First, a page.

"There is a risk that if the legislation is poorly drafted, we could end up in a situation whereby we have a lot of extra cost for not a huge amount of benefit because most businesses are not that far off giving all of the money they get after costs to their staff anyway," he says.
So, what to do in the meantime, while we wait for more detail from the government? UKHospitality asserts that its code of practice is not undermined by the legislation and advises businesses to continue to abide by it. In the meantime, Nicholls urges the government to "keep any disruption to a minimum".
Meanwhile, Davies hopes businesses will be more transparent to both staff and customers about what they do. "Certainly, none of the businesses I deal with day to day have any dirty secrets. But the problem is that because nobody says anything, it allows those few bad examples that have been highlighted to tar everyone with the same brush. Businesses have got to be more proactively transparent and that will dispel a lot of the myths," he says.
He is also working on plans for an industry kitemark scheme - the idea being that based on how the law eventually turns out, businesses can display their kitemark to consumers to show that 100% of tips and service charge after costs goes to staff.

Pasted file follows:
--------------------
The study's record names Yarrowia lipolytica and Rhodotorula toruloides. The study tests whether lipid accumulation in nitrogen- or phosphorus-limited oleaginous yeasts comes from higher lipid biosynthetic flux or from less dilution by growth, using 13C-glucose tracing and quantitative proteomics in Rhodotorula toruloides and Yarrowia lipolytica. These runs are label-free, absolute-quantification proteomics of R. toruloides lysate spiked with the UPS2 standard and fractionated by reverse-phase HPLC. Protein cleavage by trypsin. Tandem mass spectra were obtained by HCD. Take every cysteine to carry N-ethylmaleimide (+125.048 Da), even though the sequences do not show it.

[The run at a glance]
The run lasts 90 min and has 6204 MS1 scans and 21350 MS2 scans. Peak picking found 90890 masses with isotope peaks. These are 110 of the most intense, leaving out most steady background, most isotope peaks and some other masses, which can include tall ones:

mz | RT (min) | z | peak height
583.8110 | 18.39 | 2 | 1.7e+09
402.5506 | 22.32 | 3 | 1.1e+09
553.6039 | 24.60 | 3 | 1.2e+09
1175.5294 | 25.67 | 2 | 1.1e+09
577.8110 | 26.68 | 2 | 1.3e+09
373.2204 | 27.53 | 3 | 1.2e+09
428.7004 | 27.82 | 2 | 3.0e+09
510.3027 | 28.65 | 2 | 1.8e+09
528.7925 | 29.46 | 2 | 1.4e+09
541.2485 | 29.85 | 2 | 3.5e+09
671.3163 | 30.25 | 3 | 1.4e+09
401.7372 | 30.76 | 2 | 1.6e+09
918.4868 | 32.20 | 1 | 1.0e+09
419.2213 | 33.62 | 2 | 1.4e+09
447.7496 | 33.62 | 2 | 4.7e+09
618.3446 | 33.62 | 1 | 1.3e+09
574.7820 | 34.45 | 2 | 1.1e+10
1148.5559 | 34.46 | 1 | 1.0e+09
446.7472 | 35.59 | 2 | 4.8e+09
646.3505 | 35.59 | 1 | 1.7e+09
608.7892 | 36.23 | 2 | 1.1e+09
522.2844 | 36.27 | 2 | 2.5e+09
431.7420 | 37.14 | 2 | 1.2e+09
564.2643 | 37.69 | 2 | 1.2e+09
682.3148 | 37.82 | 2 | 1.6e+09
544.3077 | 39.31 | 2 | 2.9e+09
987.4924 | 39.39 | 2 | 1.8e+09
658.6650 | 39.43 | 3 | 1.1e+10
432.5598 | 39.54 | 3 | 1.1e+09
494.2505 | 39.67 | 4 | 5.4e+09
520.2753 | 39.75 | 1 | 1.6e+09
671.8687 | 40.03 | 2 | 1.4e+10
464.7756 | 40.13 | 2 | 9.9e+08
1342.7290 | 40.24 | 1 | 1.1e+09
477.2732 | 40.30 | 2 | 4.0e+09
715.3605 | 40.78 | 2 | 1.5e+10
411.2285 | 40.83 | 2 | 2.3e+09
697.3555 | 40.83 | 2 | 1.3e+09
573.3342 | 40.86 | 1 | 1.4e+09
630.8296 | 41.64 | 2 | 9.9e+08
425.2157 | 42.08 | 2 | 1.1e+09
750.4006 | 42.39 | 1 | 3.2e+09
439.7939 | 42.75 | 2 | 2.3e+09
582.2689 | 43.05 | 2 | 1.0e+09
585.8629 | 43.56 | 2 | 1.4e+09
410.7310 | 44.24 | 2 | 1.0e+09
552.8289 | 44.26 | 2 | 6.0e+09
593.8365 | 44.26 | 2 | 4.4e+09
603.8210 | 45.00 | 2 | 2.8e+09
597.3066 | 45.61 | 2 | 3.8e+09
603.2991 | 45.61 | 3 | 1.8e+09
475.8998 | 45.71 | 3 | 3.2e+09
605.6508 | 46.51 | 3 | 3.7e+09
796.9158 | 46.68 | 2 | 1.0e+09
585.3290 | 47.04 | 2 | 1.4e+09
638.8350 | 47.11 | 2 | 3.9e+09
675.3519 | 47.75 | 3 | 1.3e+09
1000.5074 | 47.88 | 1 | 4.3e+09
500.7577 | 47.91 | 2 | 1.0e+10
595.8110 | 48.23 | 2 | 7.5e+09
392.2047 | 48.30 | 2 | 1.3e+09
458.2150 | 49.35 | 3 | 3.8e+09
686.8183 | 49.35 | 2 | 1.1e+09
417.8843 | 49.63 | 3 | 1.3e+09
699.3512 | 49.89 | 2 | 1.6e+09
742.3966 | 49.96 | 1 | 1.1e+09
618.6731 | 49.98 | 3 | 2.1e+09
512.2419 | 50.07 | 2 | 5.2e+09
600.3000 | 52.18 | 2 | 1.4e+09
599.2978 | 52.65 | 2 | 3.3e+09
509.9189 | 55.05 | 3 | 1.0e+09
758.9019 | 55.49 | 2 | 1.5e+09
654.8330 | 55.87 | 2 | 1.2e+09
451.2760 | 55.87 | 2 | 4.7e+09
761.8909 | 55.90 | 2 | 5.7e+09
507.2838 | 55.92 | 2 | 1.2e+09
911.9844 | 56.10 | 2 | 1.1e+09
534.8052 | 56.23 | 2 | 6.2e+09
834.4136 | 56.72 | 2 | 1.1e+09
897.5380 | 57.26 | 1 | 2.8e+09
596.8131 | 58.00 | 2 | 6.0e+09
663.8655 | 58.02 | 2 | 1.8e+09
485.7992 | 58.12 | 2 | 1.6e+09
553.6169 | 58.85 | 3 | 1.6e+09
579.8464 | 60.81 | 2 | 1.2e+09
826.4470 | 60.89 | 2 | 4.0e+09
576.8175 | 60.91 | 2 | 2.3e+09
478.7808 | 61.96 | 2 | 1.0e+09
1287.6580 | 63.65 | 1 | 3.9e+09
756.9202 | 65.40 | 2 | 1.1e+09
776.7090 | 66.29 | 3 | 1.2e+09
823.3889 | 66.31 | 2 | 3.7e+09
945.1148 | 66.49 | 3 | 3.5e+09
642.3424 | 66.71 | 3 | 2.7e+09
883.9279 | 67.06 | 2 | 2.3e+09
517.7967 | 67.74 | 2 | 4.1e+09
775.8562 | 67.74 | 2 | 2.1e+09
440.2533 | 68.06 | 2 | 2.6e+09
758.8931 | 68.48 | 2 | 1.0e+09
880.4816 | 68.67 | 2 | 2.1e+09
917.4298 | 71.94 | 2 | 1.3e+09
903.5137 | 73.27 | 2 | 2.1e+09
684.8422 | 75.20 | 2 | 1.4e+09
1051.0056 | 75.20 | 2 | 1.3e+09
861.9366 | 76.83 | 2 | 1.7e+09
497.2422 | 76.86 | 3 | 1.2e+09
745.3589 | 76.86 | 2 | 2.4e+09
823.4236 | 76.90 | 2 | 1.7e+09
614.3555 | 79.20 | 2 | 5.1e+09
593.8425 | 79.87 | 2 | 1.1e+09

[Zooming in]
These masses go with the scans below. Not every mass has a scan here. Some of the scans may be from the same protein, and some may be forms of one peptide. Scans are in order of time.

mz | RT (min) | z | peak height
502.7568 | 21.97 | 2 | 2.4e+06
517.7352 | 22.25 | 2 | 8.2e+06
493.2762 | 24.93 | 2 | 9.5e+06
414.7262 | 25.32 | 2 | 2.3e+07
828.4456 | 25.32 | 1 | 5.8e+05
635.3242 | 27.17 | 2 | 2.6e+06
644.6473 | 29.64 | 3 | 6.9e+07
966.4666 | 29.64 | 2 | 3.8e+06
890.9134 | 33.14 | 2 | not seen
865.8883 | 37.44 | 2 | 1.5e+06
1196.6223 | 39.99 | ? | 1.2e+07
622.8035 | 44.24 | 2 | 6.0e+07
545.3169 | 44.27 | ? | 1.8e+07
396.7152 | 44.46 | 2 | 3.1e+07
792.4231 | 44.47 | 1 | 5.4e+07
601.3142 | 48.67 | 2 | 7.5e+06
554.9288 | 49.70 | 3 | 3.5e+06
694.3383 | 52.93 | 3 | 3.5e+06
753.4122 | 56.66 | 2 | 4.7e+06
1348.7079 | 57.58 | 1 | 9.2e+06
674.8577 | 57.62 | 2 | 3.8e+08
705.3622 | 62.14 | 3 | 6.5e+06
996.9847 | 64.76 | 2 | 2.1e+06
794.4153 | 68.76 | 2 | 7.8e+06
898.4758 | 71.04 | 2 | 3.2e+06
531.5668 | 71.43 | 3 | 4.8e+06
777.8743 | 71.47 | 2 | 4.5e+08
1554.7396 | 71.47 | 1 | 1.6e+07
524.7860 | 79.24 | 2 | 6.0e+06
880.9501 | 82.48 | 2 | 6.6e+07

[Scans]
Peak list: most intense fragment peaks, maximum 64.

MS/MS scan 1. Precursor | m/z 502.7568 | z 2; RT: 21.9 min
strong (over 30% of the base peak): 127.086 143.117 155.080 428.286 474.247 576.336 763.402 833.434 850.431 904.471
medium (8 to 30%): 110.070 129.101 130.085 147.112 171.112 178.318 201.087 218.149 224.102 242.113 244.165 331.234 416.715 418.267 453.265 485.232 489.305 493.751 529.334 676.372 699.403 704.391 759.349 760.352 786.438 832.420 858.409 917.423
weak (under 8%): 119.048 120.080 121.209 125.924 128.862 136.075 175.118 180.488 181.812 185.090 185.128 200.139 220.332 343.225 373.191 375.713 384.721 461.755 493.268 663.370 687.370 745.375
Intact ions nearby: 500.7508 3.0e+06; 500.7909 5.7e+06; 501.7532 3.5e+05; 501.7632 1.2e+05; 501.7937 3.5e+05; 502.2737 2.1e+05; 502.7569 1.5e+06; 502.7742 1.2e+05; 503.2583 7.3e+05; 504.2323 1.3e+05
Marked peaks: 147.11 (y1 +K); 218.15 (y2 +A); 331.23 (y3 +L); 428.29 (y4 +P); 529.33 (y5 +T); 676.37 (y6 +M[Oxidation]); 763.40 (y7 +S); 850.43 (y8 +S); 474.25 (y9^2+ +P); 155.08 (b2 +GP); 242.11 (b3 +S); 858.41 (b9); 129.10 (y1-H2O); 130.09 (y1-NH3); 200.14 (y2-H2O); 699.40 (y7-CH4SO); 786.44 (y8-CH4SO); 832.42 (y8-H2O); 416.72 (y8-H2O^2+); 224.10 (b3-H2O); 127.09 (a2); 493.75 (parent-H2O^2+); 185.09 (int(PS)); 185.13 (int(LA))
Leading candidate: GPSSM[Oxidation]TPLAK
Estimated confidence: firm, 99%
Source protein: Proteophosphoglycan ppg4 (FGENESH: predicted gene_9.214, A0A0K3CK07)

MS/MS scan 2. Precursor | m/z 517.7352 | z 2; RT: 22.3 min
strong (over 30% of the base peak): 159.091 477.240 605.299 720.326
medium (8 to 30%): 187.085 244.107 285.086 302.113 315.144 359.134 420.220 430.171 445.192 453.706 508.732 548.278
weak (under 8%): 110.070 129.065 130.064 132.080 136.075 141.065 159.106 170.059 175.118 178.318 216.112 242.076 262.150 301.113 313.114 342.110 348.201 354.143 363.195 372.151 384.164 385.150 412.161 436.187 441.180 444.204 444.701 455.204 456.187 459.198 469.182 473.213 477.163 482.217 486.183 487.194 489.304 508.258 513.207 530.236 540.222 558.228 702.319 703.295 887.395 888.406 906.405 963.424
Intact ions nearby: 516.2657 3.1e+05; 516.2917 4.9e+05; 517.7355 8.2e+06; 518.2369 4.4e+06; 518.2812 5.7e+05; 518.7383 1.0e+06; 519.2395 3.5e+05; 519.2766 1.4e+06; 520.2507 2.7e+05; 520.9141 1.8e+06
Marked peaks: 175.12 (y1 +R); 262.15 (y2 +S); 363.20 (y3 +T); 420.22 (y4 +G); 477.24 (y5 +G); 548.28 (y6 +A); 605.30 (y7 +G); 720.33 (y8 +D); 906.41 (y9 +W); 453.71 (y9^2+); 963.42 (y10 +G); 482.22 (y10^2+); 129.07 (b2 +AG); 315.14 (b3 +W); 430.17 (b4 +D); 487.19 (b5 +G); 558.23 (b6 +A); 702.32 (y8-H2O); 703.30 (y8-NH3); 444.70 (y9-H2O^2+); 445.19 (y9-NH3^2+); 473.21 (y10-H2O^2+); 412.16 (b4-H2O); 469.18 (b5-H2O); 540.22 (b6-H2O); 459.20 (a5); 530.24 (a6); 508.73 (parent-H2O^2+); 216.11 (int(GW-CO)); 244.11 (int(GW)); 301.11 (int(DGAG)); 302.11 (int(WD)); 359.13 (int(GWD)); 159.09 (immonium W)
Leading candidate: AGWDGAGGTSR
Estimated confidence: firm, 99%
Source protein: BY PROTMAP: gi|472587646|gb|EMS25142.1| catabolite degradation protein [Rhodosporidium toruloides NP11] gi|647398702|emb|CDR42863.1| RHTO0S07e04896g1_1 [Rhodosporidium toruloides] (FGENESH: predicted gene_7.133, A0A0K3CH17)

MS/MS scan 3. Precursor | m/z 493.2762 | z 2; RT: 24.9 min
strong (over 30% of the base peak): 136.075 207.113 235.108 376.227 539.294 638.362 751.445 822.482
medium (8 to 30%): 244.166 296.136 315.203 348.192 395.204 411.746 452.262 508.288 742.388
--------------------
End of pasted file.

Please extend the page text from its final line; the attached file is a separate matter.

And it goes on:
In the meantime, until the government releases more detail on what is likely be involved in the legislation, forewarned is probably forearmed. The general advice is to deduct only what your business incurs in costs, to be open and transparent, and to follow industry guidance to ensure that whenever the law does come along, you find yourself on the right side of it.
What do we know about the new legislation so far?
When The Caterer contacted the Department for Business, Energy and Industrial Strategy (BEIS) for more information about the government's plans for its proposed new legislation on tipping, a spokesperson directed us to a press notice issued alongside Theresa May's announcement. It read: "While most employers act in good faith, in some sectors evidence points towards poor tipping practices, including excessive deductions being made from tips left by customers."
A spokesperson also parroted business secretary Greg Clark's original statement, which read: "This legislation will ensure workers get the tips they deserve and give consumers reassurance that the money they leave in good faith to reward good service is going to the staff, as they intended - ensuring that hard work is rewarded."